My Top 3 Dissertation Management Tools

I experimented with various productivity and management tools when I wrote my dissertation. There were 3 tools that were always in my arsenal. This post details my top 3 dissertation management tools and how I used them.

Tool 1: Google Calendar

Google Calendar has been my go-to calendar for over 10 years.  My favorite aspects of this tool are creating multiple calendars and having shared calendars. While other calendars have such features, I remain loyal to my Google Calendar mainly out of habit and not finding another tool that better fits my needs. I use Google Calendar on my laptop and on my smartphone.

How I used it for my dissertation:

I created a dedicated calendar for my dissertation. Since I have multiple Google calendars, I only put in major deadlines and larger benchmark goals in my Dissertation Google Calendar. This way, I could get a visual overview of my dissertation writing trajectory without clogging up my calendar with detailed tasks.

My Google Calendar with only my ‘Dissertation’ Calendar turned on.

Tool 2: Todoist

For my detailed tasks, I used the task management app Todoist. Todoist takes a normal list of tasks and allows you to apply a range of customizations. Some useful features include assigning due dates (and reminders), creating projects and sub-projects for tasks, and allowing for recurring tasks (daily, workdays, monthly, etc.). My favorite feature is the smart language recognition system, which makes adding tasks super easy. I use Todoist on my laptop and phone, as well as in my browser and e-mail (to quickly turn sites or e-mails into tasks).

How I used it for my dissertation:

I created a project called ‘Dissertation’. Then I created a sub-project for each chapter and general edits. As I was working on chapters, I would create lists of detailed tasks based my goals for that chapter.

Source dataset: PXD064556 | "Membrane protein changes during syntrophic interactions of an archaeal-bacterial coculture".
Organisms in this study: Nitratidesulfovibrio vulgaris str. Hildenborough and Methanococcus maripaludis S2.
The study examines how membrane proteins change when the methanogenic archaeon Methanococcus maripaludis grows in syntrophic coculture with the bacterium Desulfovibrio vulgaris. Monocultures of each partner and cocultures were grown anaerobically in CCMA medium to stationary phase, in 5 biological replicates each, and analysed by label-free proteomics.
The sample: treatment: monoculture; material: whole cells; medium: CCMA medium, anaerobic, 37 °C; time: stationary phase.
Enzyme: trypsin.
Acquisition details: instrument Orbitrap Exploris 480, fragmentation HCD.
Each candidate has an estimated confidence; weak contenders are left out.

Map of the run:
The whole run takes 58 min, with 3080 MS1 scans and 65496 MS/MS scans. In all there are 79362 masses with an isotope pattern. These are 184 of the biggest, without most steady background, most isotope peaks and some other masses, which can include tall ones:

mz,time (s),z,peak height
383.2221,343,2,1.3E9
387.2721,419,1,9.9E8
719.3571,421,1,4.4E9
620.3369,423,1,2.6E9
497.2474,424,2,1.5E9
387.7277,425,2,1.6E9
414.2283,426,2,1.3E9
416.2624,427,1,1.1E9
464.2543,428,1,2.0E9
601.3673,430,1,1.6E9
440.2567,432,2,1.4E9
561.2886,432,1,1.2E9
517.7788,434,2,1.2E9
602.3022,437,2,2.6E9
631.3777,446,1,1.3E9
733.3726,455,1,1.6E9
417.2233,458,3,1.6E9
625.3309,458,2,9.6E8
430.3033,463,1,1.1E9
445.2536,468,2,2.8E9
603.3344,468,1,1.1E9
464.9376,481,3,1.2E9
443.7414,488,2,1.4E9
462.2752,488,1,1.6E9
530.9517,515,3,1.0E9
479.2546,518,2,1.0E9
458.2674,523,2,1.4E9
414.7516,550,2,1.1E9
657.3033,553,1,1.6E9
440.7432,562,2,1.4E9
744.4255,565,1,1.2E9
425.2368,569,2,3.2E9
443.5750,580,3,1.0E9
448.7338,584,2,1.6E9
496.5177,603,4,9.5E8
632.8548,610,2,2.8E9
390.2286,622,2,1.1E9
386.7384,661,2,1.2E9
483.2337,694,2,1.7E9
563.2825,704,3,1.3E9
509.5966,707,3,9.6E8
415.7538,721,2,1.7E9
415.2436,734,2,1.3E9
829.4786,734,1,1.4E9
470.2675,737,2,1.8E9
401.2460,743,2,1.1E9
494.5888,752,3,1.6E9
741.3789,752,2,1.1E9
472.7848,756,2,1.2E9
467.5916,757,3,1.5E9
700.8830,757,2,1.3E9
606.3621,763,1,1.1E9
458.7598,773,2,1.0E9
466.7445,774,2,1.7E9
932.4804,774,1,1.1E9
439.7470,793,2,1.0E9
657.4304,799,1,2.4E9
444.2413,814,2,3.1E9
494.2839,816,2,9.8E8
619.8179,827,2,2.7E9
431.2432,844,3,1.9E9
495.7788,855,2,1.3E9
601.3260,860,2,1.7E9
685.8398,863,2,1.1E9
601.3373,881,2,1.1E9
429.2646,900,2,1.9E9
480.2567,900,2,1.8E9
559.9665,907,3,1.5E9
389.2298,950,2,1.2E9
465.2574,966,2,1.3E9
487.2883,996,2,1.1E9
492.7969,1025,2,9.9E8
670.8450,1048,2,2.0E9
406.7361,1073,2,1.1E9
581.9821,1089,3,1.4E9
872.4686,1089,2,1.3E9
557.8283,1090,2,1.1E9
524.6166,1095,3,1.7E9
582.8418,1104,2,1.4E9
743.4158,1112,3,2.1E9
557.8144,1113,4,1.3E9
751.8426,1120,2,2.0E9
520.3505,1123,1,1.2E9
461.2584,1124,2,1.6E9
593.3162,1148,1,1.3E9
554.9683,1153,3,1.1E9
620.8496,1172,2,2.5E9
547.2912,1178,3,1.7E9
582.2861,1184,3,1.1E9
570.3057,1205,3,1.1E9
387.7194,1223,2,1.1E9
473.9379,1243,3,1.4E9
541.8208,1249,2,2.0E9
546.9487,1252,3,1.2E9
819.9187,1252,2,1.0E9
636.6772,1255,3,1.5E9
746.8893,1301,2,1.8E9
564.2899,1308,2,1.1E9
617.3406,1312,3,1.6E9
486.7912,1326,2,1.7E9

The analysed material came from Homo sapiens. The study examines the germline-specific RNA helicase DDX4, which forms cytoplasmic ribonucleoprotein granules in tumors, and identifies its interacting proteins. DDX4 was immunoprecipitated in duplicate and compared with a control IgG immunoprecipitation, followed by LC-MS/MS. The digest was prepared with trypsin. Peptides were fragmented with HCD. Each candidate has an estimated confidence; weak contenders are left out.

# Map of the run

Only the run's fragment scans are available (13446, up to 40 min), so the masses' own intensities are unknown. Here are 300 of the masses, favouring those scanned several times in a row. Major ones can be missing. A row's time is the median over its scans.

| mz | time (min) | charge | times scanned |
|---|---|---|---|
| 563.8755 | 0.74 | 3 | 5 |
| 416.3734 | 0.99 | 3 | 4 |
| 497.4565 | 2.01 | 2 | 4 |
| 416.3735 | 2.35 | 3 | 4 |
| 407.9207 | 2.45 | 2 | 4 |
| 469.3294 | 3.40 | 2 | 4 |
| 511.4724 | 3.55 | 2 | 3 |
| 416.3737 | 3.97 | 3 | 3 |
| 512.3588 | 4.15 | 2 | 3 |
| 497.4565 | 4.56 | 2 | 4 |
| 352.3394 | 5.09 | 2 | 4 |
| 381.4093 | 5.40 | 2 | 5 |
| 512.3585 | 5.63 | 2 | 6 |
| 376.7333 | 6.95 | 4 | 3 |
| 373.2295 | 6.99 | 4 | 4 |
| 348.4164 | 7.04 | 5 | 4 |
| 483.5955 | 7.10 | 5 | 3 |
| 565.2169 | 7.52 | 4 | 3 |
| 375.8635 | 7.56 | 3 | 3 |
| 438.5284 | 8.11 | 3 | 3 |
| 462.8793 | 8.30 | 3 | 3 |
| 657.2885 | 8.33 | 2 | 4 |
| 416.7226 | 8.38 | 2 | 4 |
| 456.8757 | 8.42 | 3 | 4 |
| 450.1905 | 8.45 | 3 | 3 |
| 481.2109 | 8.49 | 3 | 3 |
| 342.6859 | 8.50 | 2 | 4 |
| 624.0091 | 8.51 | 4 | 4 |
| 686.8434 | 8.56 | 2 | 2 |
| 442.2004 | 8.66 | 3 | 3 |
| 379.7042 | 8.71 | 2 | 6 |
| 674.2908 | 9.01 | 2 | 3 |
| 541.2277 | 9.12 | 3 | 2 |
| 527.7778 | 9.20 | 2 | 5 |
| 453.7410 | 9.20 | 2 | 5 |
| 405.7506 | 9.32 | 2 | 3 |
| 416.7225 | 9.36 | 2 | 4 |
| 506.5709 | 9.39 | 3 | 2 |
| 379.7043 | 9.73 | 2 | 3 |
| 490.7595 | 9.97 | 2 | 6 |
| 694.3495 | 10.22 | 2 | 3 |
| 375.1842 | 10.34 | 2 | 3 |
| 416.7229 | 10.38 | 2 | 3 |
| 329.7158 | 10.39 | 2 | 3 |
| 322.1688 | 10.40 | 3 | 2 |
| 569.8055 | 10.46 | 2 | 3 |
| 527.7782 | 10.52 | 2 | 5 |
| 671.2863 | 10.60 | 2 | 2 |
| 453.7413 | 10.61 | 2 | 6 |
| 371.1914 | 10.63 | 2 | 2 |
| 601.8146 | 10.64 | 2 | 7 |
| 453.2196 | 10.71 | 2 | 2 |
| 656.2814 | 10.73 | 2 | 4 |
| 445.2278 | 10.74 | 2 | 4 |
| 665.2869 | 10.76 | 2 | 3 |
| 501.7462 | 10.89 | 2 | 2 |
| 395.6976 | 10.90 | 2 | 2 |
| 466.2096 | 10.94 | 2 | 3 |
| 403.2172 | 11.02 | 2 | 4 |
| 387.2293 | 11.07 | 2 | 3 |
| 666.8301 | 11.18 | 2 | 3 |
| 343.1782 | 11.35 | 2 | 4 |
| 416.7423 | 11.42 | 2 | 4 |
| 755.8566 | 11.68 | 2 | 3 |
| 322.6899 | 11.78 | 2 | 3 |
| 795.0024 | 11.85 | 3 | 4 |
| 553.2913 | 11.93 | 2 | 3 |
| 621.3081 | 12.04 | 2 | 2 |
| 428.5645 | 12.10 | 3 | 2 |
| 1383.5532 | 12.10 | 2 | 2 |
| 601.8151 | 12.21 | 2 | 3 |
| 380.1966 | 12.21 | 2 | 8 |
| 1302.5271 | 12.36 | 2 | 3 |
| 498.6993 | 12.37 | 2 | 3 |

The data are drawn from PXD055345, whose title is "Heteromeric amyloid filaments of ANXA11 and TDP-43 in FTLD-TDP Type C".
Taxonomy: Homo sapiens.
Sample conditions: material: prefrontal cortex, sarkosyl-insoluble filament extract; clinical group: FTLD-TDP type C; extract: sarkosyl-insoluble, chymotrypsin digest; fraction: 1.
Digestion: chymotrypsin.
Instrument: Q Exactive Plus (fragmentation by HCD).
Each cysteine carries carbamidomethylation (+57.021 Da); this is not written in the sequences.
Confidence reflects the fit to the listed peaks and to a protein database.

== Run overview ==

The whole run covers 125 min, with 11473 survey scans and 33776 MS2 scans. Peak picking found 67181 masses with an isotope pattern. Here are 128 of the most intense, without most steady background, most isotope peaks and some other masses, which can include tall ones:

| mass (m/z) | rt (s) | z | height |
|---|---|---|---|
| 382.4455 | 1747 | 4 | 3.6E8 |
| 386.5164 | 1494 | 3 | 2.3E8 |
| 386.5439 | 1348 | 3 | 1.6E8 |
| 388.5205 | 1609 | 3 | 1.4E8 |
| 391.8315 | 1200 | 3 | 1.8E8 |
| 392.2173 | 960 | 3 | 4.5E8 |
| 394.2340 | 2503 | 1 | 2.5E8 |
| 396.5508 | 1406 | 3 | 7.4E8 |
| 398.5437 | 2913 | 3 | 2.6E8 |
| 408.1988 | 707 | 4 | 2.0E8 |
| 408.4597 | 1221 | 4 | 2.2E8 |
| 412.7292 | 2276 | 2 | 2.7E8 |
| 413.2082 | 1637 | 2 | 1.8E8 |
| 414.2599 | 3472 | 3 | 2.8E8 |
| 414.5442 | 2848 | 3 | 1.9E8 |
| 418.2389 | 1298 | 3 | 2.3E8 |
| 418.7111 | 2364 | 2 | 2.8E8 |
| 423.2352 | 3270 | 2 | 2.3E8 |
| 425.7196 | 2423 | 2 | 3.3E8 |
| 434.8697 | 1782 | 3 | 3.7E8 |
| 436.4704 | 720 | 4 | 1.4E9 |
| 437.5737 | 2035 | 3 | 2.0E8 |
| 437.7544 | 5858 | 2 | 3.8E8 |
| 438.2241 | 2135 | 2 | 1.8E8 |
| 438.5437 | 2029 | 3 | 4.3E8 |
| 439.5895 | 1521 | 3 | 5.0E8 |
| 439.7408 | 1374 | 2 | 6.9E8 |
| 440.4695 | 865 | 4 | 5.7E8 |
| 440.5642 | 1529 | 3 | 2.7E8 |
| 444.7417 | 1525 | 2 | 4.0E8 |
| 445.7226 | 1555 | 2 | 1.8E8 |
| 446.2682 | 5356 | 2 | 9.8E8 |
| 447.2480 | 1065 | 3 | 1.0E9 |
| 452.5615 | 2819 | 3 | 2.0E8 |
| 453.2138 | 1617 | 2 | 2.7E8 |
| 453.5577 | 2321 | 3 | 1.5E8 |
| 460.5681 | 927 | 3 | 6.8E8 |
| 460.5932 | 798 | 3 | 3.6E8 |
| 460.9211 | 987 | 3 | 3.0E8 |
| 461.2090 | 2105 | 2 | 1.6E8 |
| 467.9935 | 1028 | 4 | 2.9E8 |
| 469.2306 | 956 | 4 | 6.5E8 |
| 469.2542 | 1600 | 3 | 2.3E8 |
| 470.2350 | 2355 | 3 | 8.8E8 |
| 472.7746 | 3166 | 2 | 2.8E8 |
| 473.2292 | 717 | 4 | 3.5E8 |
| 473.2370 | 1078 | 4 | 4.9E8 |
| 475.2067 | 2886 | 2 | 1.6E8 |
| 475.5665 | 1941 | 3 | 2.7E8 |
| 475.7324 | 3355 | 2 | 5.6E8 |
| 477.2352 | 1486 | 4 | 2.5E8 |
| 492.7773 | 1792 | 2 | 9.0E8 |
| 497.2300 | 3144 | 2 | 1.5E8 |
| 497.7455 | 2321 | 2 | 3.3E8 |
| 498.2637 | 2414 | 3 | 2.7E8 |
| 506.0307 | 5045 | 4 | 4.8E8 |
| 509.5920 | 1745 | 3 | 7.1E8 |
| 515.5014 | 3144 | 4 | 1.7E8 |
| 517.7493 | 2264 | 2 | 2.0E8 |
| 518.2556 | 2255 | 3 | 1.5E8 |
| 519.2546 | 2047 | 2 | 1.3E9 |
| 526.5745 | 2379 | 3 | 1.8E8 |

In my edits sub-project, I initially put tasks that I wanted to remember as I completed and edited chapters and sections (e.g., create a certain graphic, check if ‘in press’ references were published, add a person to acknowledgments, etc.). Towards the end of my writing, it was where I managed all my edits.

Todoist can be integrated into Google Calendar. When I wanted to visual my tasks in calendar form, I would simply turn on my Todoist in Google Calendar. I didn’t do this often, but I appreciated that the function was there.

A recreation of my Todoist for my dissertation.

Tool 3: Moleskine Notebook

I am a big fan of digital management tools. However, when I started to write my dissertation I discovered I needed a notebook. It was such a useful tool to gather my thoughts, especially when I didn’t want to look at my laptop or phone. My preferred notebook is an XXL Moleskine with grid paper. Even though it is a simple tool, it was highly effective and always in my bag.

How I used it for my dissertation:

I only kept one (not overly organized) notebook. I used my notebook to brainstorm ideas, map out tasks before putting them in my Todoist or Google Calendar, and draw outlines. I’m a visual person. Having a dedicated space to visualize rough ideas was extremely useful throughout my writing process. It also helped fuel my creativity.

One of my more legible pages from my Moleskine. Here I am working on my GIS analysis and mapping out some processes for myself.

My Google Calendar, Todoist, and Moleskine notebook were my top 3 dissertation management tools. They helped me to get and stay organized, especially in my last year of my Ph.D. program. If you are looking for more tips, check out my curated page on dissertation advice.

What are your top organization and task management tools? Let me know in the comments below!

The header image is a stock photo.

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Smiti Nathan

I’m an archaeologist that travels around the world for both work and pleasure. I have a penchant for exploring ancient and modern places and the people, plants, and foods entangled in them. I write about archaeology, travel, and productivity.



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